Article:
Melanoma (Skin Cancer)
In its advanced state, skin cancer melanoma can cause serious illness and even death. Fortunately, melanoma rarely strikes without warning. Learn how to identify melanoma, how it spreads and what treatments are available.
What Is Melanoma?
Melanoma is the most serious form of skin cancer. If it is recognized and treated early, it is almost always curable, but if it is not, the cancer can advance and spread to other parts of the body, where it becomes hard to treat and can be fatal. While it is not the most common of the skin cancers, it causes the most deaths. The American Cancer Society estimates that at present, about 120,000 new cases of melanoma in the US are diagnosed in a year. In 2010, about 68,130 of these were invasive melanomas, with about 38,870 in males and 29, 260 in women.
Melanoma originates in melanocytes, the cells which produce the pigment melanin that colors our skin, hair, and eyes. The majority of melanomas are black or brown, but often they can also be skin-colored, pink, red, purple, blue or white.
Am I at Risk?
Everyone is at some risk for melanoma, but increased risk depends on several factors: sun exposure, number of moles on the skin, skin type and family history (genetics).
- Sun exposureBoth
UVA and UVB rays are dangerous to the skin, and can induce skin cancer, including melanoma. Blistering sunburns in early childhood increase risk, but cumulative exposure also may be a factor. People who live in locations that have more sunlight — like Florida, Hawaii, and Australia — develop more skin cancers. Avoid using a tanning booth or tanning bed, since it increases your exposure to UV rays, raising your risk of developing melanoma and other skin cancers.Moles
There are two kinds of moles: normal moles — the small brown blemishes, growths, or “beauty marks” that appear in the first few decades of life in almost everyone — and atypical moles, also known as dysplastic nevi. Atypical moles can be precursors to melanoma, and having them puts you at increased risk of melanoma. But regardless of type, the more moles you have, the greater your risk for melanoma.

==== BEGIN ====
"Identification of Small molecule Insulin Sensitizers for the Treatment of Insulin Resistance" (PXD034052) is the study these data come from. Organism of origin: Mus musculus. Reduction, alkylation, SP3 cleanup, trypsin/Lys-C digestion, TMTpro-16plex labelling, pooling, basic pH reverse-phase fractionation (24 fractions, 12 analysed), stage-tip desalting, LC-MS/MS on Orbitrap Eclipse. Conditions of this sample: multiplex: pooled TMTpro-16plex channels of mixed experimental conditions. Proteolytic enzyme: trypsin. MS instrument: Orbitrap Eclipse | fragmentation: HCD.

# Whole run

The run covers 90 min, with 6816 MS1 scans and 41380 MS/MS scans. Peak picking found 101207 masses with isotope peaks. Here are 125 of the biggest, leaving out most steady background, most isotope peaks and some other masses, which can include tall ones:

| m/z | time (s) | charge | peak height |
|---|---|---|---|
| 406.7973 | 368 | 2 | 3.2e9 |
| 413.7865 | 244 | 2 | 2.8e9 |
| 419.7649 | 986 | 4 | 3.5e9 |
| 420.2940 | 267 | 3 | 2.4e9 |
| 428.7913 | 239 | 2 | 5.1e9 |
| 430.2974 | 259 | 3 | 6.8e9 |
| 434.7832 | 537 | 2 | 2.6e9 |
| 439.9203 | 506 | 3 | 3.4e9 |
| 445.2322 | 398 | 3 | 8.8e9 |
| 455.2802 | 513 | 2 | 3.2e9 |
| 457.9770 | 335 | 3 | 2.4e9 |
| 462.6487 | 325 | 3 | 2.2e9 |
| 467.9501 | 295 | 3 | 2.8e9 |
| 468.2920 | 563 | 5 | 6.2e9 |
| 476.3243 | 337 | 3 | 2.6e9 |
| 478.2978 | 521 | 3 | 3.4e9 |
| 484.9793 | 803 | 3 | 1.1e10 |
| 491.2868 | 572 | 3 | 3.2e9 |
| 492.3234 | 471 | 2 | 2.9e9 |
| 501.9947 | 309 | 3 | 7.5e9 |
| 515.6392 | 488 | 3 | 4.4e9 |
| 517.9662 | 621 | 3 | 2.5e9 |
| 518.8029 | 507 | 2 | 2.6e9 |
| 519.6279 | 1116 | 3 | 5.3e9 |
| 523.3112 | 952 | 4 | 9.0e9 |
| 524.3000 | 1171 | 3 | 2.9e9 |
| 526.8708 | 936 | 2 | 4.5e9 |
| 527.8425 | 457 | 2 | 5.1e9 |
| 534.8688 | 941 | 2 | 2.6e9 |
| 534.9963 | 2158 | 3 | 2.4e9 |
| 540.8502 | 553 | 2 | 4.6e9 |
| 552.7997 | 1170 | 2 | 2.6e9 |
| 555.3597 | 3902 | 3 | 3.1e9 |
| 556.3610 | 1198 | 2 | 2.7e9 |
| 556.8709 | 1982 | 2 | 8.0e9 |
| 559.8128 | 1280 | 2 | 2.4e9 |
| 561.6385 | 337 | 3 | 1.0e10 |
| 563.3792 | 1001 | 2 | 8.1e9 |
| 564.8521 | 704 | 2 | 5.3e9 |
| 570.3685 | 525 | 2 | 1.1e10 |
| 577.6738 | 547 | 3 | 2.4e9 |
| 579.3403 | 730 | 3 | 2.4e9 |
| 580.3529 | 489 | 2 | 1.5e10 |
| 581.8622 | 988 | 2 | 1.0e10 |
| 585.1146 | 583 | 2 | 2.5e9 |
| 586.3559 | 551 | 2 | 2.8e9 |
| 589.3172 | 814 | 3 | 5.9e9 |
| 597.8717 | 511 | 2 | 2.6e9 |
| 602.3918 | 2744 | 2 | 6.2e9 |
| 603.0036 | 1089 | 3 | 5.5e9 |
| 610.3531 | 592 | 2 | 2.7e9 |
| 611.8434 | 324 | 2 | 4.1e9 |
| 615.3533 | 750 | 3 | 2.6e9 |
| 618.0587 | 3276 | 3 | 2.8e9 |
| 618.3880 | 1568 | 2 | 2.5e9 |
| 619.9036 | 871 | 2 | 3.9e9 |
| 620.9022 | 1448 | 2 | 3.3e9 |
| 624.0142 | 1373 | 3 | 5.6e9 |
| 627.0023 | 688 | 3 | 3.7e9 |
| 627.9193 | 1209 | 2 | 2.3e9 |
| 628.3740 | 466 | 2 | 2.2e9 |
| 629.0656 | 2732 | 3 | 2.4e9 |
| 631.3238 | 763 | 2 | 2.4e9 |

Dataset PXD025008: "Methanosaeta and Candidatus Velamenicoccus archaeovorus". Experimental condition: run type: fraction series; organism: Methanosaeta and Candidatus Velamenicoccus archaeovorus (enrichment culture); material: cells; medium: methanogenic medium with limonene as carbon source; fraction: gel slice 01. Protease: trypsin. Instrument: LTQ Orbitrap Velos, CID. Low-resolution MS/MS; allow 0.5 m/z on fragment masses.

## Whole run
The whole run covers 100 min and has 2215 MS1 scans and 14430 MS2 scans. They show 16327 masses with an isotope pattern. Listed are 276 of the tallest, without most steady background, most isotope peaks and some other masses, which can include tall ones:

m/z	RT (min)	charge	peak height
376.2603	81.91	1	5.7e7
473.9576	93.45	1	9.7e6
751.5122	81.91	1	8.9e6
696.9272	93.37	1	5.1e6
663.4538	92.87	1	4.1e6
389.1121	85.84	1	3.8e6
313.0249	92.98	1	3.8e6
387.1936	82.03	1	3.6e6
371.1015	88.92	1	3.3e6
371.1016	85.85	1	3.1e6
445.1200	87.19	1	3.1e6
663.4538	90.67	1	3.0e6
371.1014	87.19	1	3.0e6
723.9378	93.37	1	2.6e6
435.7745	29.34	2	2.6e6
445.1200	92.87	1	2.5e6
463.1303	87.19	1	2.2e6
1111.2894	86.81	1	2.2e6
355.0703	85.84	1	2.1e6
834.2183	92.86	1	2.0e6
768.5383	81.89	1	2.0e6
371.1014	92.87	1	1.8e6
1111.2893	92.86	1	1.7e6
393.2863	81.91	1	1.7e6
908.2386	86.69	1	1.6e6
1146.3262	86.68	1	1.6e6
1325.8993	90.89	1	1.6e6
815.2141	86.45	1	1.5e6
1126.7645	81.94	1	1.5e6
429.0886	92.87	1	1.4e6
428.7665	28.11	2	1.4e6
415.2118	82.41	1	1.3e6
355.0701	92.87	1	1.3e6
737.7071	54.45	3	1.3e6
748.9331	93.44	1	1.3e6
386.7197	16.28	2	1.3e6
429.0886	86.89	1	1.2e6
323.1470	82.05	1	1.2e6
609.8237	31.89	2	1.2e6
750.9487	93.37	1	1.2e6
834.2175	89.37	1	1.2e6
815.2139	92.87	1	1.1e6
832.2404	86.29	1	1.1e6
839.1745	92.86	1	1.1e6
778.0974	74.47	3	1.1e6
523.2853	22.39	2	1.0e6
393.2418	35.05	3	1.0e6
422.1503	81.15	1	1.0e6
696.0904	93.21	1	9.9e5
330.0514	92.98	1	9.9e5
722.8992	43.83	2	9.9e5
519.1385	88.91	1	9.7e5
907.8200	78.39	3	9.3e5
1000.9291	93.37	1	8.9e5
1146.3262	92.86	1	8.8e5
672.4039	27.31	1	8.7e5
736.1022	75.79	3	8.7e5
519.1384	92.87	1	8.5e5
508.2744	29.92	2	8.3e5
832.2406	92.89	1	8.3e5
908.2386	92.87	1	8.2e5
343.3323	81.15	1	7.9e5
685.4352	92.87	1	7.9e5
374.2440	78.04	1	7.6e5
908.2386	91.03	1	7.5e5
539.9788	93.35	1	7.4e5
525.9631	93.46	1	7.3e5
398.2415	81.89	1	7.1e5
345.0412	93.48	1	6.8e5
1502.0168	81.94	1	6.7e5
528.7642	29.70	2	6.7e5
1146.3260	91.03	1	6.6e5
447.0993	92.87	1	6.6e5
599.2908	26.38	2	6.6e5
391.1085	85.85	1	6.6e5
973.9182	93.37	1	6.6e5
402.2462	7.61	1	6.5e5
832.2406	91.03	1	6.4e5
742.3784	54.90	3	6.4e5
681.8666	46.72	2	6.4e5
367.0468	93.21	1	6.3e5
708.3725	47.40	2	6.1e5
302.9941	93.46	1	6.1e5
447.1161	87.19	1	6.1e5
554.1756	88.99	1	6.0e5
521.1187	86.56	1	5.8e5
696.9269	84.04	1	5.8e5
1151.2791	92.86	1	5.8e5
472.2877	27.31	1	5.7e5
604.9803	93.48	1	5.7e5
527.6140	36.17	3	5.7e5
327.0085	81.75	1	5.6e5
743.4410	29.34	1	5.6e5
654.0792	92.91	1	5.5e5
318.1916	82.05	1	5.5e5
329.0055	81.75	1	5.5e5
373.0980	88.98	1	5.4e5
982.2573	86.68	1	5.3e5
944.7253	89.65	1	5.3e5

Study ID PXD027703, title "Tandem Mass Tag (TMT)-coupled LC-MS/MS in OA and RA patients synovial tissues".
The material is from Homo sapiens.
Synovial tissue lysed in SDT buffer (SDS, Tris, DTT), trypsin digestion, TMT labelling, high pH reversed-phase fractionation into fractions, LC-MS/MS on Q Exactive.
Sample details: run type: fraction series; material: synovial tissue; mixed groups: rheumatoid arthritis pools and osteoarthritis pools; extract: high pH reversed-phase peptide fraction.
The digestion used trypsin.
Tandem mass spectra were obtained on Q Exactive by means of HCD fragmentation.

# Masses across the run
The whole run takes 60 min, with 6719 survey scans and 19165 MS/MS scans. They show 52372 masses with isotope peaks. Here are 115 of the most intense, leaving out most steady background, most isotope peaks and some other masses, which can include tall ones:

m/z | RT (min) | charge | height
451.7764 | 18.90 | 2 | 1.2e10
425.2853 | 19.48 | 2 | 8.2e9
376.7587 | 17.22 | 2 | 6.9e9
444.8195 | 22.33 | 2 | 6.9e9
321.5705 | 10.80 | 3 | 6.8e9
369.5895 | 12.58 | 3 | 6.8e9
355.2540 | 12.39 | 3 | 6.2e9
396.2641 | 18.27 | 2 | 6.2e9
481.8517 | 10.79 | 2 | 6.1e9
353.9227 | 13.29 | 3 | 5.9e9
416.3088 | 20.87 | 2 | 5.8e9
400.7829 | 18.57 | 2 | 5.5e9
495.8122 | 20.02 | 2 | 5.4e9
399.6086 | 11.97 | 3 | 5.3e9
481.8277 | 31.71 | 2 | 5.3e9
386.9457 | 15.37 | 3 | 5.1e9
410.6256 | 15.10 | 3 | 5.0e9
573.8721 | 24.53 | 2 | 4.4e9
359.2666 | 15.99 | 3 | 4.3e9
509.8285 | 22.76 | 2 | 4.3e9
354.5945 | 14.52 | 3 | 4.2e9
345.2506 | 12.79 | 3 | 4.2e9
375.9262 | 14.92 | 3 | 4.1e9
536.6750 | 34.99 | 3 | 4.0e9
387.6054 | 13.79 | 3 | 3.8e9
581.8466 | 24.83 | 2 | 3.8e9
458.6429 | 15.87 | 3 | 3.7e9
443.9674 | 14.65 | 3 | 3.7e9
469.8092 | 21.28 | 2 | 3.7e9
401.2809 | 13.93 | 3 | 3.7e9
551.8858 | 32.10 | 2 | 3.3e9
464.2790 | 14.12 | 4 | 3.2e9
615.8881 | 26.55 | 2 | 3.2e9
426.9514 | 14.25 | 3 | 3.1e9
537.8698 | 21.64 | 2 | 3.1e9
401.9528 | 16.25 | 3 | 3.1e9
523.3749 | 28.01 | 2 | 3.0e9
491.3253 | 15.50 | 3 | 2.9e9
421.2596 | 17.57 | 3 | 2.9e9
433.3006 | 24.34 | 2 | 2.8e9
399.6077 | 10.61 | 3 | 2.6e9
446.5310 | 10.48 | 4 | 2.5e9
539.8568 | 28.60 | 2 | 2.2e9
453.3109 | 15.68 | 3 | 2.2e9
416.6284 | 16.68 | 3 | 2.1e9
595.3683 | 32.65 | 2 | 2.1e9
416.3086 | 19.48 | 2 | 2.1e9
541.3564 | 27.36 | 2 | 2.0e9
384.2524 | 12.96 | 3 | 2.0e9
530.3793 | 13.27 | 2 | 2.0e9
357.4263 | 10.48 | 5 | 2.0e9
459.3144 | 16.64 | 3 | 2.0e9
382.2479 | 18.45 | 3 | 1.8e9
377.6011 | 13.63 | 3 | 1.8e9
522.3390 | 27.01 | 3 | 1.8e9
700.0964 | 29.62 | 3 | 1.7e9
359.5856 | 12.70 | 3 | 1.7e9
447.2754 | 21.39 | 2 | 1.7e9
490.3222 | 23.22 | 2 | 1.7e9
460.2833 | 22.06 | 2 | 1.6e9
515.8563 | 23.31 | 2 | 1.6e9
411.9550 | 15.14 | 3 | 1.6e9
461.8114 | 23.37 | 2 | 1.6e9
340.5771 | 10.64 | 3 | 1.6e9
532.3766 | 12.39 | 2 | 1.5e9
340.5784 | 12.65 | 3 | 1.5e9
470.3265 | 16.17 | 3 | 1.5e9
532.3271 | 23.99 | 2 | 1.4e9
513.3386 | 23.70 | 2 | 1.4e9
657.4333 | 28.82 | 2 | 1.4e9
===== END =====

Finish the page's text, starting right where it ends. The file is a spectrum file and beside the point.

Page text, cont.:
- Skin Type
As with all skin cancers, people with fairer skin (who often have lighter hair and eye color as well) are at increased risk. Do you know your skin type? Click here to take our Skin Type Quiz.
- Family History
Heredity plays a major role in melanoma. About one in every 10 patients diagnosed with the disease has a family member with a history of melanoma. If your mother, father, siblings or children have had a melanoma, you are in a melanoma-prone family. Each person with a first-degree relative diagnosed with melanoma has a 50 percent greater chance of developing the disease than people who do not have a family history. If the cancer occurred in a grandmother, grandfather, aunt, uncle, niece or nephew (second-degree relatives), there is still an increase in risk, although not as great.If melanoma is present in your family, you can protect yourself and your children by being particularly vigilant in watching for the early warning signs and finding the cancer when it is easiest to treat.
- Personal History
Once you have had melanoma, you run an increased chance of recurrence. People who have or had basal cell carcinoma or squamous cell carcinoma are also at increased risk for developing melanoma.
- Weakened Immune System
Compromised immune systems as the result of chemotherapy, an organ transplant, excessive sun exposure, and diseases such as HIV/AIDS or lymphoma can increase your risk of melanoma.
If you are in any of these risk groups, you can protect yourself and your children by practicing safe sun habits, remembering to examine yourself regularly from head to toe, watching for the warning signs, and obtaining yearly exams by a dermatologist or other physician experienced in skin care.